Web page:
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Spraying disinfectant on food packaging unnecessary, expert says

Jessicha Valentina
Jessicha Valentina

The Jakarta Post

Jakarta  /  Thu, July 2, 2020  /  03:39 pm
Spraying disinfectant on food packaging unnecessary, expert says

Good hygiene is key to avoid COVID-19. (Shutterstock /Jo Bolio)

The COVID-19 pandemic has changed the way we live. What were seen as mundane activities before, such as ordering food from online delivery services or eating takeaway, can now be a source of fear about possible virus transmission. 

Many have turned to using disinfectant or antiseptic liquids for protection, with some going as far as spraying disinfectant on all non-living items, including plastic food packaging.

Central Jakarta resident Sicillia “Angie” Anggriani Puspitasari, for instance, is always armed with a spray bottle filled with antiseptic liquid whenever she receives her food orders. She told The Jakarta Post that she has been spraying the liquid on food packaging, work bags and grocery items since March.

Angie said she learned about the product from a list of disinfectants released by the Indonesian Institute of Sciences (LIPI). The mother of a 1-year-old daughter said the new habit had given her some peace of mind.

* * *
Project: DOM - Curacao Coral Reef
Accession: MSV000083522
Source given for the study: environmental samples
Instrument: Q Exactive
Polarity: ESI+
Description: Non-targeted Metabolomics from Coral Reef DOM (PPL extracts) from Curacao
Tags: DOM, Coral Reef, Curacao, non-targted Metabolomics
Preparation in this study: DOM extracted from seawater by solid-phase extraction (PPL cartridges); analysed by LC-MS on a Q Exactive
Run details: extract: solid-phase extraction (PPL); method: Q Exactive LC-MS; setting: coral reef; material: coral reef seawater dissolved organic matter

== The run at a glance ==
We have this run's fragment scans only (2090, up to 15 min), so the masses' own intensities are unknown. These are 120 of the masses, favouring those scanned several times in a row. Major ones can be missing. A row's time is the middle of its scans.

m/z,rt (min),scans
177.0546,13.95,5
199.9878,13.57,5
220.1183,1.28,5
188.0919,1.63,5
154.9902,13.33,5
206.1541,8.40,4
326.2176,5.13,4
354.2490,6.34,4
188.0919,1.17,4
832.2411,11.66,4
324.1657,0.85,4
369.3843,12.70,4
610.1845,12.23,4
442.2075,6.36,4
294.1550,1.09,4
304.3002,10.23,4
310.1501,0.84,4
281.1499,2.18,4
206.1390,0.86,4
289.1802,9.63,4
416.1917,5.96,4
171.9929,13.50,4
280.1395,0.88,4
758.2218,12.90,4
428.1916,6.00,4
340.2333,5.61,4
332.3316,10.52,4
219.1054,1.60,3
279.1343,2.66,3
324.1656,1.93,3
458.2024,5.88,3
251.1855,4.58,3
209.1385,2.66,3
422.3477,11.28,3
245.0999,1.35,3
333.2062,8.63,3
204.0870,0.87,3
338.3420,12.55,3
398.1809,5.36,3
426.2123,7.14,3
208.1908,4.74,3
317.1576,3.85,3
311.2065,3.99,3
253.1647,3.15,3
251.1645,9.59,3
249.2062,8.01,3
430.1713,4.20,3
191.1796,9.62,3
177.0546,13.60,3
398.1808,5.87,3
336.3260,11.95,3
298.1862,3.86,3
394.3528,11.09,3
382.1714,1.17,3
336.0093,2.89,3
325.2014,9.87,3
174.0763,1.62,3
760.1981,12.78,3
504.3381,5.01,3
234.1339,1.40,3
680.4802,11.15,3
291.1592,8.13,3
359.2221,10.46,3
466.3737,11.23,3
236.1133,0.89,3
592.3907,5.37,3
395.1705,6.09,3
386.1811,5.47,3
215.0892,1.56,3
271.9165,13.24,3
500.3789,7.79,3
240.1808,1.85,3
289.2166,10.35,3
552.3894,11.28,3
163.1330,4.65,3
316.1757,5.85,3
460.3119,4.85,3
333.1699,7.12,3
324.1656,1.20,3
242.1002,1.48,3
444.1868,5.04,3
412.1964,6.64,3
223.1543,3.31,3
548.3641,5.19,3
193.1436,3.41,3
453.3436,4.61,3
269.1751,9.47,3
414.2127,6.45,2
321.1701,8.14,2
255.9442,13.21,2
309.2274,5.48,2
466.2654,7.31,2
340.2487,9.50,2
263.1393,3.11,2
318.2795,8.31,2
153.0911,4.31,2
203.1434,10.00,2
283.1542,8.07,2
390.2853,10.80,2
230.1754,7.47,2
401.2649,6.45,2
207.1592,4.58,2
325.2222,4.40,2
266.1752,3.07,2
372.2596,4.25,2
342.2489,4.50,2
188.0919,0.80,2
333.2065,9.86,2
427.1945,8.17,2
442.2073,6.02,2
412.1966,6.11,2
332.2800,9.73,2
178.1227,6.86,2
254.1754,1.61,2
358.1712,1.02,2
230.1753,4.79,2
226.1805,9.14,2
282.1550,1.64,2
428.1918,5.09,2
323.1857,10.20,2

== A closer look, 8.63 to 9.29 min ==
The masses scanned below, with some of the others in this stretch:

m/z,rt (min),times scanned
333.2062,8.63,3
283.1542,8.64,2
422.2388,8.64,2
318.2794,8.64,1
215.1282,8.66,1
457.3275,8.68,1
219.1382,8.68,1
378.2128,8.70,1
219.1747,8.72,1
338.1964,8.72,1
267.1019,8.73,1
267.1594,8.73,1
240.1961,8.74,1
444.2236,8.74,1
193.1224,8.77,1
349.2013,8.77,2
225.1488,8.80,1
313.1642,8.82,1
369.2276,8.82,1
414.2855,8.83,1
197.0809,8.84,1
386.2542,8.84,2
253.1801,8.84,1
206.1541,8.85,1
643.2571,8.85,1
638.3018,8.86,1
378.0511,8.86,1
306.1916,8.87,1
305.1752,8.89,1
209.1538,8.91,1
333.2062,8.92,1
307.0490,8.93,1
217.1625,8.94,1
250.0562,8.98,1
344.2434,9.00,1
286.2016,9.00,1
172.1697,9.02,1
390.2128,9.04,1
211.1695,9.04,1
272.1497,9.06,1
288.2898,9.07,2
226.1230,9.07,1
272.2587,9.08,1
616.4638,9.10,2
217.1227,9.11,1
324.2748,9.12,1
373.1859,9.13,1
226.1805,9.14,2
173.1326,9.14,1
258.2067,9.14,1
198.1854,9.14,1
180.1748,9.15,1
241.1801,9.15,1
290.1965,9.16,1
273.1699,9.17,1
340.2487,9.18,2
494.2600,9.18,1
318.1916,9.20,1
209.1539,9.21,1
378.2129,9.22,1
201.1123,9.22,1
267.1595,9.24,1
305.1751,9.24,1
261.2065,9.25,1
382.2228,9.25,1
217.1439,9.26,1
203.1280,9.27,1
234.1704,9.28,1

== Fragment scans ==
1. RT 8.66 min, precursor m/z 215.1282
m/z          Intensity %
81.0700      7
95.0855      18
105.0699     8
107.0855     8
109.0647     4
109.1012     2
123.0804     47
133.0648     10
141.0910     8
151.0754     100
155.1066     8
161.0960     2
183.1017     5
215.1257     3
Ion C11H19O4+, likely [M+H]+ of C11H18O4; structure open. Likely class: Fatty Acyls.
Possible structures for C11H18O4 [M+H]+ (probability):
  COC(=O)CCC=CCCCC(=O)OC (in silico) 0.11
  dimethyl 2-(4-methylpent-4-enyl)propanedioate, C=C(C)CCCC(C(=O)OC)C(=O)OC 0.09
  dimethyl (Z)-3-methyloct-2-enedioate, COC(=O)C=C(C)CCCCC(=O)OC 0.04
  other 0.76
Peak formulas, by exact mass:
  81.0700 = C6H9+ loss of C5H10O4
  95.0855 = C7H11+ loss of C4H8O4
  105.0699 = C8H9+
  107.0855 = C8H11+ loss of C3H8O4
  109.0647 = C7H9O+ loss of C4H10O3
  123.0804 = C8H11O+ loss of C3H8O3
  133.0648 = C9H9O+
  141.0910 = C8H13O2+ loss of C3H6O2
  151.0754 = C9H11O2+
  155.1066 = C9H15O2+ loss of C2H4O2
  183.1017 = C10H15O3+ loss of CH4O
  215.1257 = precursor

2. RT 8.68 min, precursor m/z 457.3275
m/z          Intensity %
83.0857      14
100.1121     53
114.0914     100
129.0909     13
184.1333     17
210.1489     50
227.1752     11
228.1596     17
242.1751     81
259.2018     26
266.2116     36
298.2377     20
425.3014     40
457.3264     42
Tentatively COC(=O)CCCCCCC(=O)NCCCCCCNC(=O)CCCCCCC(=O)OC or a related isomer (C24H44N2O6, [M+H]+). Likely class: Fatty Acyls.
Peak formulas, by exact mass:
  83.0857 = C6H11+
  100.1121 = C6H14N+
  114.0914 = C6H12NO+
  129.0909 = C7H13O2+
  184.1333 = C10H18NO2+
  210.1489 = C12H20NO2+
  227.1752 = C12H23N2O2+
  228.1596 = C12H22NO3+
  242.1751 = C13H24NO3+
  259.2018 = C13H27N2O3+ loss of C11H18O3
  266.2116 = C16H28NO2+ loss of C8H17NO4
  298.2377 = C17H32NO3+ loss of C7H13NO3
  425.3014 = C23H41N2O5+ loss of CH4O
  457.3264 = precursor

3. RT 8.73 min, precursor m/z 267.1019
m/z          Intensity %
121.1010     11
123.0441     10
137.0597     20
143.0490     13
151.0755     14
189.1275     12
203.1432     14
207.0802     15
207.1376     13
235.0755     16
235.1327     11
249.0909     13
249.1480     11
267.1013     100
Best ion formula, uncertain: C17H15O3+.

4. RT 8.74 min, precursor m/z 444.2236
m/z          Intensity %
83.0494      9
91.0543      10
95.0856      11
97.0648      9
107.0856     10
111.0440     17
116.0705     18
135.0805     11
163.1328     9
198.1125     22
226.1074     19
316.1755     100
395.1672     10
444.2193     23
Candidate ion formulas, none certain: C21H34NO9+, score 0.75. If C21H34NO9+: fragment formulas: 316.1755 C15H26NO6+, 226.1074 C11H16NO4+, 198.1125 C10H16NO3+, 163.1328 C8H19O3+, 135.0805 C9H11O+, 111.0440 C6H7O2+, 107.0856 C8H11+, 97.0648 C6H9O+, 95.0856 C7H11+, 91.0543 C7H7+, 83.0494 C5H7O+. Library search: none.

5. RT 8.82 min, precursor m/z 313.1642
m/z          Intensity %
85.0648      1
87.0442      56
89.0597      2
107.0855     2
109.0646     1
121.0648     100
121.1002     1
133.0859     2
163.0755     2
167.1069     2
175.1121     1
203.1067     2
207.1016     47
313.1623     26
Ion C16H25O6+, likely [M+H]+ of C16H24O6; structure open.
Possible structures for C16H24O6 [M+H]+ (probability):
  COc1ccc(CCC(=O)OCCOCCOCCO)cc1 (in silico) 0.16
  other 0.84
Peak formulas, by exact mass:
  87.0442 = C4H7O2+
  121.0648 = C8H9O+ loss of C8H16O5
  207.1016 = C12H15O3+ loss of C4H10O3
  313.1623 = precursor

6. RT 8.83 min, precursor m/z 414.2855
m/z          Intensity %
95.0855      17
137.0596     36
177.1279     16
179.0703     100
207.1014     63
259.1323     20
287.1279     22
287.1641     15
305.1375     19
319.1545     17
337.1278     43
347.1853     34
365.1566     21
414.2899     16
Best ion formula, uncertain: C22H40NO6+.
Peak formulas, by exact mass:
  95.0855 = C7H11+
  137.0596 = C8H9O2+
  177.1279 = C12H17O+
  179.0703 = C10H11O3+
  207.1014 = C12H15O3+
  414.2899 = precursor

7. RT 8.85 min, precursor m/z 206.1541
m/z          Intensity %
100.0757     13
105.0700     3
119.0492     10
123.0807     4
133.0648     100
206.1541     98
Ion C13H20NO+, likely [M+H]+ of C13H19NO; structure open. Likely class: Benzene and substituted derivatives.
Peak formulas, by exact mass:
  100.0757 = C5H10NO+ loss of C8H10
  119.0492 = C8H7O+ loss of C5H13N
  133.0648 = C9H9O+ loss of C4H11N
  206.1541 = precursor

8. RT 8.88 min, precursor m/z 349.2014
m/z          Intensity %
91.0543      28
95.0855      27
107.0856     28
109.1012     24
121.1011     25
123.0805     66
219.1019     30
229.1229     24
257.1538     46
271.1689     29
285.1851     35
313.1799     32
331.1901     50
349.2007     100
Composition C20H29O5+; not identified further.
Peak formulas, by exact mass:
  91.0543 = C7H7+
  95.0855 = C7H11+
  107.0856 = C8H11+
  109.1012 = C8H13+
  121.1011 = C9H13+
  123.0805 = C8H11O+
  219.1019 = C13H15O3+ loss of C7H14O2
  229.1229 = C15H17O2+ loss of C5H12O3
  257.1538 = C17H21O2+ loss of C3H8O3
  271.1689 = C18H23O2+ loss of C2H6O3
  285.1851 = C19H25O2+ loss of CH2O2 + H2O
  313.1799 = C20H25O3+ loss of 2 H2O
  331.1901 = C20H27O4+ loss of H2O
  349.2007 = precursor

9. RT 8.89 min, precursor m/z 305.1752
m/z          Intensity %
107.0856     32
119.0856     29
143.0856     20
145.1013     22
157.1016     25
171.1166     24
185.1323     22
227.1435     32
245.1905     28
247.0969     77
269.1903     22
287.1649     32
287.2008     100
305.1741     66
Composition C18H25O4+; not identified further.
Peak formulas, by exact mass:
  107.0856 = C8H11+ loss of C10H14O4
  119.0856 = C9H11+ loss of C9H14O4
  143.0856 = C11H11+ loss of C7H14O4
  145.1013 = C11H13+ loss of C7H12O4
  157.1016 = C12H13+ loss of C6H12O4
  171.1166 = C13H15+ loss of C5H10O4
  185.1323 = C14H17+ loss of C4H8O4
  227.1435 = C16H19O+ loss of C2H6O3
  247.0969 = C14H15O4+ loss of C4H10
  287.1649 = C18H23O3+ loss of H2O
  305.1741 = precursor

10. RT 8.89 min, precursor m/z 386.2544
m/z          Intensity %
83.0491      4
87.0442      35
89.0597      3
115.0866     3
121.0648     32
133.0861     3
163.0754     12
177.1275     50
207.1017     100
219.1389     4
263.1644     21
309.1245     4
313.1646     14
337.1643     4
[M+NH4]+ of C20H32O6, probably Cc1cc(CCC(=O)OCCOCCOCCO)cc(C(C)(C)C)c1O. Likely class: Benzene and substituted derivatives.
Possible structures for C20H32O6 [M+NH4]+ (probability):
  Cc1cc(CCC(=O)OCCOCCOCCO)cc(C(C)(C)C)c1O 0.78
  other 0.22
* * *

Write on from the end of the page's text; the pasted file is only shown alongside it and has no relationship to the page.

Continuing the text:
However, Southeast Asian Food and Agricultural Science and Technology Center (SEAFAST) IPB director Nuri Andarwulan said the practice of spraying disinfectant on plastic food packaging was going a bit overboard.

Nuri said it was unnecessary as long as the packaging was fully intact.

“[…] Make sure the plate is clean, wash your hands after opening the packaging and take the food and cutlery, that’s enough,” she said.

Read also: Spraying disinfectants can be 'harmful', says WHO

During an online class for journalists hosted by Nestlé, Nuri also shared that international organizations such as the UN Food and Agriculture Organization (FAO), the World Health Organization (WHO) and the European Food Safety Authority had released a statement informing the public that COVID-19 could not be transmitted through food.

She also noticed there had been claims made on social media and by media outlets that the virus could remain on plastic surfaces for anywhere between two hours to five days. “We need to carefully examine the information. Those are studies for a different type of coronavirus, not COVID-19,” she said.

Referring to the Centers for Disease Control and Prevention (CDC), Nuri said the virus was spread from person to person through respiratory droplets, adding that the droplets might fall on a surface or object.

There is a possibility that a person may come into contract with the virus by touching a contaminated surface or object and then touching their own mouth, nose or eyes. For her final note, Nuri emphasized that good hygiene was key to avoid contracting COVID-19. (wng) 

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